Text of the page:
How to make:
Make a X cut on both sides of the fish (so the thickest part cooks easier). Salt on both sides. Salting the skin makes it crispier. Put on grill. Grilled fish in Japan is usually served with grated raw radish and some lemon.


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6 Comments:

Blogger Some Kinda Wonderful said...

Okay, the soy cream noodles I might try. You are right the thought is not that appetizing to me, as an american. My son would probably love it. I cook alfredo sauce a lot for my guys, this sounds lots easier.

Believe it or not your fish picture made my mouth water. I love fish. Will see if they ever have this type at my most excellent oriental market. They carry lots of frozen and fresh fish/seafood items that my regular grocery store does not. (I'm going there tomorrow)

November 10, 2008 at 4:34 PM

 
Blogger Arsenette said...

I grew up eating fish that was freshly caught (mostly sunnies, bass, trout and the occasional carp that we managed to hook) off of local lakes, etc. so I've seen fish just grilled on a plate. Still have an issues with eyeballs staring at me.. so I'd ask whoever's cooking to lob off the head..

Not into mushrooms so your expensive mushrooms would just be a waste with me.. might change the flavor of the broth (which sounds fantastic) but I'd be busy plucking them out of my plate LMAO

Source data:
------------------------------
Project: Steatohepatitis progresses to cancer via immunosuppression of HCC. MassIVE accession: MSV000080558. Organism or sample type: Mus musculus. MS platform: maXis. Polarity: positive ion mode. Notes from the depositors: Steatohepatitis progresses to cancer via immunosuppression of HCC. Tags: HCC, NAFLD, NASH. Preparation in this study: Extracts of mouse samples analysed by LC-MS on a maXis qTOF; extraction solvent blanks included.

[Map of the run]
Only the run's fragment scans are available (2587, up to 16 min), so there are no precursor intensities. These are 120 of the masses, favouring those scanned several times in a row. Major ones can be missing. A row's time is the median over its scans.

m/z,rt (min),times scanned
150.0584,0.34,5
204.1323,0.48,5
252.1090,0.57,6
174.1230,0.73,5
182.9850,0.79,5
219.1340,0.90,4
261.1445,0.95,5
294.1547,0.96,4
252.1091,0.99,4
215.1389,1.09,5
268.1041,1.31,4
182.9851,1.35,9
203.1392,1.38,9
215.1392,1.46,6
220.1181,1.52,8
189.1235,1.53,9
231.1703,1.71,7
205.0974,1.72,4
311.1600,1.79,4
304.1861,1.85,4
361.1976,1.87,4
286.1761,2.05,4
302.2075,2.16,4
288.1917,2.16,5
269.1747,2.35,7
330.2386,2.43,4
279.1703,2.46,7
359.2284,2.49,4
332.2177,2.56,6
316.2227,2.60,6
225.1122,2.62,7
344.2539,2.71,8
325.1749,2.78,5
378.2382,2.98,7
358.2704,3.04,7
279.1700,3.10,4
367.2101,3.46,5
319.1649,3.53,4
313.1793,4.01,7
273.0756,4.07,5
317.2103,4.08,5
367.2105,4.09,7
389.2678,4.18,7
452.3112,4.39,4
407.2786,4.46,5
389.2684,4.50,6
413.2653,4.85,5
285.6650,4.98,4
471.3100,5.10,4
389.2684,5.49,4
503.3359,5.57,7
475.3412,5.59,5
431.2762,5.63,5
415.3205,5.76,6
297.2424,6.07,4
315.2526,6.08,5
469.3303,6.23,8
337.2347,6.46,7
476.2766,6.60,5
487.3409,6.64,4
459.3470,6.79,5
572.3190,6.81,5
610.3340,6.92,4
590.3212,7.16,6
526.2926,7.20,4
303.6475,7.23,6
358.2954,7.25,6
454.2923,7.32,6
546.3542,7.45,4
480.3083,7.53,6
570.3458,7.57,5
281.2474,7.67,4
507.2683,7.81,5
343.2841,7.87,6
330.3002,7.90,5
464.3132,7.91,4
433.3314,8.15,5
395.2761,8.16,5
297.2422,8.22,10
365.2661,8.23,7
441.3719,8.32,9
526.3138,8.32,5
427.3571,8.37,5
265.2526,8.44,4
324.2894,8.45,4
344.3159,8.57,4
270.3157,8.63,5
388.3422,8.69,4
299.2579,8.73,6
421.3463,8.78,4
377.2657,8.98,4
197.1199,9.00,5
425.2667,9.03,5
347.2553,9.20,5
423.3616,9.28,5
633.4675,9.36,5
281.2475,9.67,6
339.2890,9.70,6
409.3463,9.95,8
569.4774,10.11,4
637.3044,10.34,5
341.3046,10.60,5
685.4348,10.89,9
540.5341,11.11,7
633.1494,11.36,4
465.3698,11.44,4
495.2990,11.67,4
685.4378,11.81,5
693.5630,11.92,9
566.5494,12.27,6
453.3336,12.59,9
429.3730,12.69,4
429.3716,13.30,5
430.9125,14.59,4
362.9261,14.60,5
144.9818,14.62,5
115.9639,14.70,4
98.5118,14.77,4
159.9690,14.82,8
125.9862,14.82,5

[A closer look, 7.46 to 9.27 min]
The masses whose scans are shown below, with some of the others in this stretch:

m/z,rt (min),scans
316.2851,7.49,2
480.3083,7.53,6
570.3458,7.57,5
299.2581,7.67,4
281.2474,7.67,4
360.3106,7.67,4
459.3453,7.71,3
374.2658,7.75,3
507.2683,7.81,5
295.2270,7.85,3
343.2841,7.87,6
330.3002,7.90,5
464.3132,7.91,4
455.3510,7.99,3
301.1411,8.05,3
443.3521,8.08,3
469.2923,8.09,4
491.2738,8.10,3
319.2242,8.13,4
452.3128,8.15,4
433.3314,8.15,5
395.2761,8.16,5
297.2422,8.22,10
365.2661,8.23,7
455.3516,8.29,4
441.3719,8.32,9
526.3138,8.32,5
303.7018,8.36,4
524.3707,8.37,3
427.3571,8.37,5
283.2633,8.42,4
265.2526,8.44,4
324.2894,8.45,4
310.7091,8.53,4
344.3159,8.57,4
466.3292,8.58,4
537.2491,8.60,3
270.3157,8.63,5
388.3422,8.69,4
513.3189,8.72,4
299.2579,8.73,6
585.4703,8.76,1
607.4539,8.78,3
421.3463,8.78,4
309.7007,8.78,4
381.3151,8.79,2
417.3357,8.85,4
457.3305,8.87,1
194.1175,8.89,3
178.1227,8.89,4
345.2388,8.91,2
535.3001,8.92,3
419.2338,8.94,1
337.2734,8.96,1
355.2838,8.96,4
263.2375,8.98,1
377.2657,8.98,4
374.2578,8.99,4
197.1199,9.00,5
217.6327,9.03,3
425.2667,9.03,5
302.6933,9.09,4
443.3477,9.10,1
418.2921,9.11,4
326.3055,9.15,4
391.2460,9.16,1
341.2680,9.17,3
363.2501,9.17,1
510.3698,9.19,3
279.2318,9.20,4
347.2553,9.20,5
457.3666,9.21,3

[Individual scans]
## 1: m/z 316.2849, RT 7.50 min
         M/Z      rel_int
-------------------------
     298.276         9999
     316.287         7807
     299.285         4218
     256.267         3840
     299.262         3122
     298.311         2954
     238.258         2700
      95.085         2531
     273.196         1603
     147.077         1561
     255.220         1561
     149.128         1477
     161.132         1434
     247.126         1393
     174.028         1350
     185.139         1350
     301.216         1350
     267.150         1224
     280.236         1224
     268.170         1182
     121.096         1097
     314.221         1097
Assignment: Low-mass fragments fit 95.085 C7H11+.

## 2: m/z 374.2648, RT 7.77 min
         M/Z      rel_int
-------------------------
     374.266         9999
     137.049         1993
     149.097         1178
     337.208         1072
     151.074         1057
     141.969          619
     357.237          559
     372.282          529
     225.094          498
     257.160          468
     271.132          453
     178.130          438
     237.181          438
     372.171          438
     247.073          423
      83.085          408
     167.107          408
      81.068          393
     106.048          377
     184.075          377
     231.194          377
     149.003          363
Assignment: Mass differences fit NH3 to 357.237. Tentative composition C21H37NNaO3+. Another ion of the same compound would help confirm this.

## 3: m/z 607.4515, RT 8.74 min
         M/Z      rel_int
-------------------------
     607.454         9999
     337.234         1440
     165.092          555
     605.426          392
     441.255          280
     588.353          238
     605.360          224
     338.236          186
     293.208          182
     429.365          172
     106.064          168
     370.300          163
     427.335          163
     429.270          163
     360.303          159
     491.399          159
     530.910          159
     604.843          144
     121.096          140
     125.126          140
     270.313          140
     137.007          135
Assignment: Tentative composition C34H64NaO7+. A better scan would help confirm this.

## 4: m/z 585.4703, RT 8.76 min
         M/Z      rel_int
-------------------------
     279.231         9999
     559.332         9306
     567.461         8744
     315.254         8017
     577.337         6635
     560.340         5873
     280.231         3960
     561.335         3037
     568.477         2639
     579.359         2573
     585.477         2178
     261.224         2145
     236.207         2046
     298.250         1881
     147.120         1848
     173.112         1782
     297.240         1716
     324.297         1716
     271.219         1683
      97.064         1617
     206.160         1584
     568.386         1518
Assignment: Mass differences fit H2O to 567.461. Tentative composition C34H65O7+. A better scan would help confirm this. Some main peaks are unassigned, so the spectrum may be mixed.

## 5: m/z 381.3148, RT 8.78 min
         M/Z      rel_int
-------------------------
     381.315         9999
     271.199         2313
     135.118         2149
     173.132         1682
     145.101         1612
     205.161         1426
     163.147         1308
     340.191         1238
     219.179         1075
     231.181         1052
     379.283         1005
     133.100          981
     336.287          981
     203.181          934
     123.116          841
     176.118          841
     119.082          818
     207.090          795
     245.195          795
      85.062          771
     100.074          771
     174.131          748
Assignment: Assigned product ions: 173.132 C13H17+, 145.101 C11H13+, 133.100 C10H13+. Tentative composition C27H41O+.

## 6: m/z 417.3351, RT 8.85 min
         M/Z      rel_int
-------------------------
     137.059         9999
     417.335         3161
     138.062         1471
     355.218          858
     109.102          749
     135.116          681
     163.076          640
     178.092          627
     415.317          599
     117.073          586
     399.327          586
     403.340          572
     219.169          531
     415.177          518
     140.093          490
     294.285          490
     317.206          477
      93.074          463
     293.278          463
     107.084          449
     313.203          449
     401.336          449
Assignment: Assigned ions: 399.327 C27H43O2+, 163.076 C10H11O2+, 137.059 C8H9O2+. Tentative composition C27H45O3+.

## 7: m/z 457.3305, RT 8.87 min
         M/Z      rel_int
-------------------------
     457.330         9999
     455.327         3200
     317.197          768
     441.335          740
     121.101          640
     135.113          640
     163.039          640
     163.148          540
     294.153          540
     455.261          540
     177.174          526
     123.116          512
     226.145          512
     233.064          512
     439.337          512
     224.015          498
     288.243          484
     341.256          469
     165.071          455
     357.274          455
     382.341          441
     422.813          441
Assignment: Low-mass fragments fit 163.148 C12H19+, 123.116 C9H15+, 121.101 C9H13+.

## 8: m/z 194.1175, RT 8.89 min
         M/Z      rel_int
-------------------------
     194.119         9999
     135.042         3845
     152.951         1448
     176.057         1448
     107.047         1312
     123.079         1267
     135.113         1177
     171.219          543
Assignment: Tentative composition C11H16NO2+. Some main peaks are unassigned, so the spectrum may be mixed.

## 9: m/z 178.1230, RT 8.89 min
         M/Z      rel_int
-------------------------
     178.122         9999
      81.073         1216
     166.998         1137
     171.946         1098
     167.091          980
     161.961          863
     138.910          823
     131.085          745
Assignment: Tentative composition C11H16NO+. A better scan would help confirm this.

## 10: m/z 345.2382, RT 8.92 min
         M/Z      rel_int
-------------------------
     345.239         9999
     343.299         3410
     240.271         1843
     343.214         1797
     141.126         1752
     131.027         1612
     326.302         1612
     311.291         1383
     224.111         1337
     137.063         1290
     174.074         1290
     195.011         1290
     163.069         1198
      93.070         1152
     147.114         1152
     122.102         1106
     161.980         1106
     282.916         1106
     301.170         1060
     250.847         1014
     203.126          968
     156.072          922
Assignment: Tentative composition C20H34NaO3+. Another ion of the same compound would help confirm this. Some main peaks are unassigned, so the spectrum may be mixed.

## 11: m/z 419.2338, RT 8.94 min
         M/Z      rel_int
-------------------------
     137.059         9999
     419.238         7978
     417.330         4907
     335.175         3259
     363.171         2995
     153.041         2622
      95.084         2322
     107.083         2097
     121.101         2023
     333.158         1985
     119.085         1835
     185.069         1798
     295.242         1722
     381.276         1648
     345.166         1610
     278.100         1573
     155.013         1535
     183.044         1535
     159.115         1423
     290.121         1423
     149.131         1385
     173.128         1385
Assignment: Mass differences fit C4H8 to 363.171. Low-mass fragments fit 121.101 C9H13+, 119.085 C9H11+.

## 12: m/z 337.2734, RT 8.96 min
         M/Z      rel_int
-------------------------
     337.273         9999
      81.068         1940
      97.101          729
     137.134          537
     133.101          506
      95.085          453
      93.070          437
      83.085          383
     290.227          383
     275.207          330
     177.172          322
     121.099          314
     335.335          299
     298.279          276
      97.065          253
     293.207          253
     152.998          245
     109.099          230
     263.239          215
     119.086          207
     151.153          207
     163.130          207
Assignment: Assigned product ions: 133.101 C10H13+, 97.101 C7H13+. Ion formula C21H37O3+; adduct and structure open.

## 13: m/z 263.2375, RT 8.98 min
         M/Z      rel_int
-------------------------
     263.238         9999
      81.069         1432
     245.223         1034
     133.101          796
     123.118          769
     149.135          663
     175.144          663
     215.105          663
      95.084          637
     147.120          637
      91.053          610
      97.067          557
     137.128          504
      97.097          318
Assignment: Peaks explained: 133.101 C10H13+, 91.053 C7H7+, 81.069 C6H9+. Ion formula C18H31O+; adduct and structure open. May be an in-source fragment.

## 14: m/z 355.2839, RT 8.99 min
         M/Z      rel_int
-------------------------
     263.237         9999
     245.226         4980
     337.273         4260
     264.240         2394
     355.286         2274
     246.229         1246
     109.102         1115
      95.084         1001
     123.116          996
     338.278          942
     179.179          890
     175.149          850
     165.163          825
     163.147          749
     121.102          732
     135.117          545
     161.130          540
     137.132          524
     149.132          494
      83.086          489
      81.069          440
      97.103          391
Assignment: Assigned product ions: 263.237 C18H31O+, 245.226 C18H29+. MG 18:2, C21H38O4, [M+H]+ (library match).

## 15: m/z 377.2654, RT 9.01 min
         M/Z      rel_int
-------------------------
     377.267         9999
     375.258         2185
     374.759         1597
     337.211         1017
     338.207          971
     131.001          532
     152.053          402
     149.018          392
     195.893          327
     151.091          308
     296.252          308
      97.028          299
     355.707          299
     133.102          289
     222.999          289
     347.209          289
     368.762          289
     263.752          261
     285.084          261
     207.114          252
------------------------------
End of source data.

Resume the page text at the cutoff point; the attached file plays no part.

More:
November 10, 2008 at 5:18 PM

 
Blogger Some Kinda Wonderful said...

We ate a lot of fish too, when I was growing up in FL. Fresh water and salt water types. But we usually cut the heads off and gutted them before cooking. I learned how to deal with looking at the eyeballs when I married my first husband. One of his favorite dishes was fish head curry. I'm not kidding. I could eat it, but... I never ate the brains or eyeballs. Just the gravy and veggies and whatever fish flakes off the head, which wasn't much.

November 10, 2008 at 6:16 PM

 
Blogger chaki said...

Holly, you are an adventurous gourmet so I'm not surprised at your reaction to the fish. I'm just waiting for Pam!! (I'm eeevil!!) Poor gal. Born in Ohio, and pastured in Texas, she has an excuse.

November 10, 2008 at 7:10 PM

 
Blogger pamwax said...

As we all know I will not be looking for the fish but the pasta....I love pasta and this sounds good.

November 10, 2008 at 7:10 PM

 
Blogger Some Kinda Wonderful said...

Thomas doesn't mind that the fish still had it's head on. The first thing he noticed about it was that the skin was broken all over. I explained that you had cut it to help the cooking process. He was totally okay with it. He would eat it, I'm sure. He loves fish too.
He also said the soy cream sauce on noodles sounded yummy. I'm thinking that will be one of our meals in the very near future. Do you think the sause would work well with udon noodles? I have at least 5-6 types of pastas and noodles so I'm sure some of them will do. I'm thinking portabello mushrooms and peas, maybe some bacon or thinly sliced smoked ham. That would be good, don't you think?

November 10, 2008 at 8:34 PM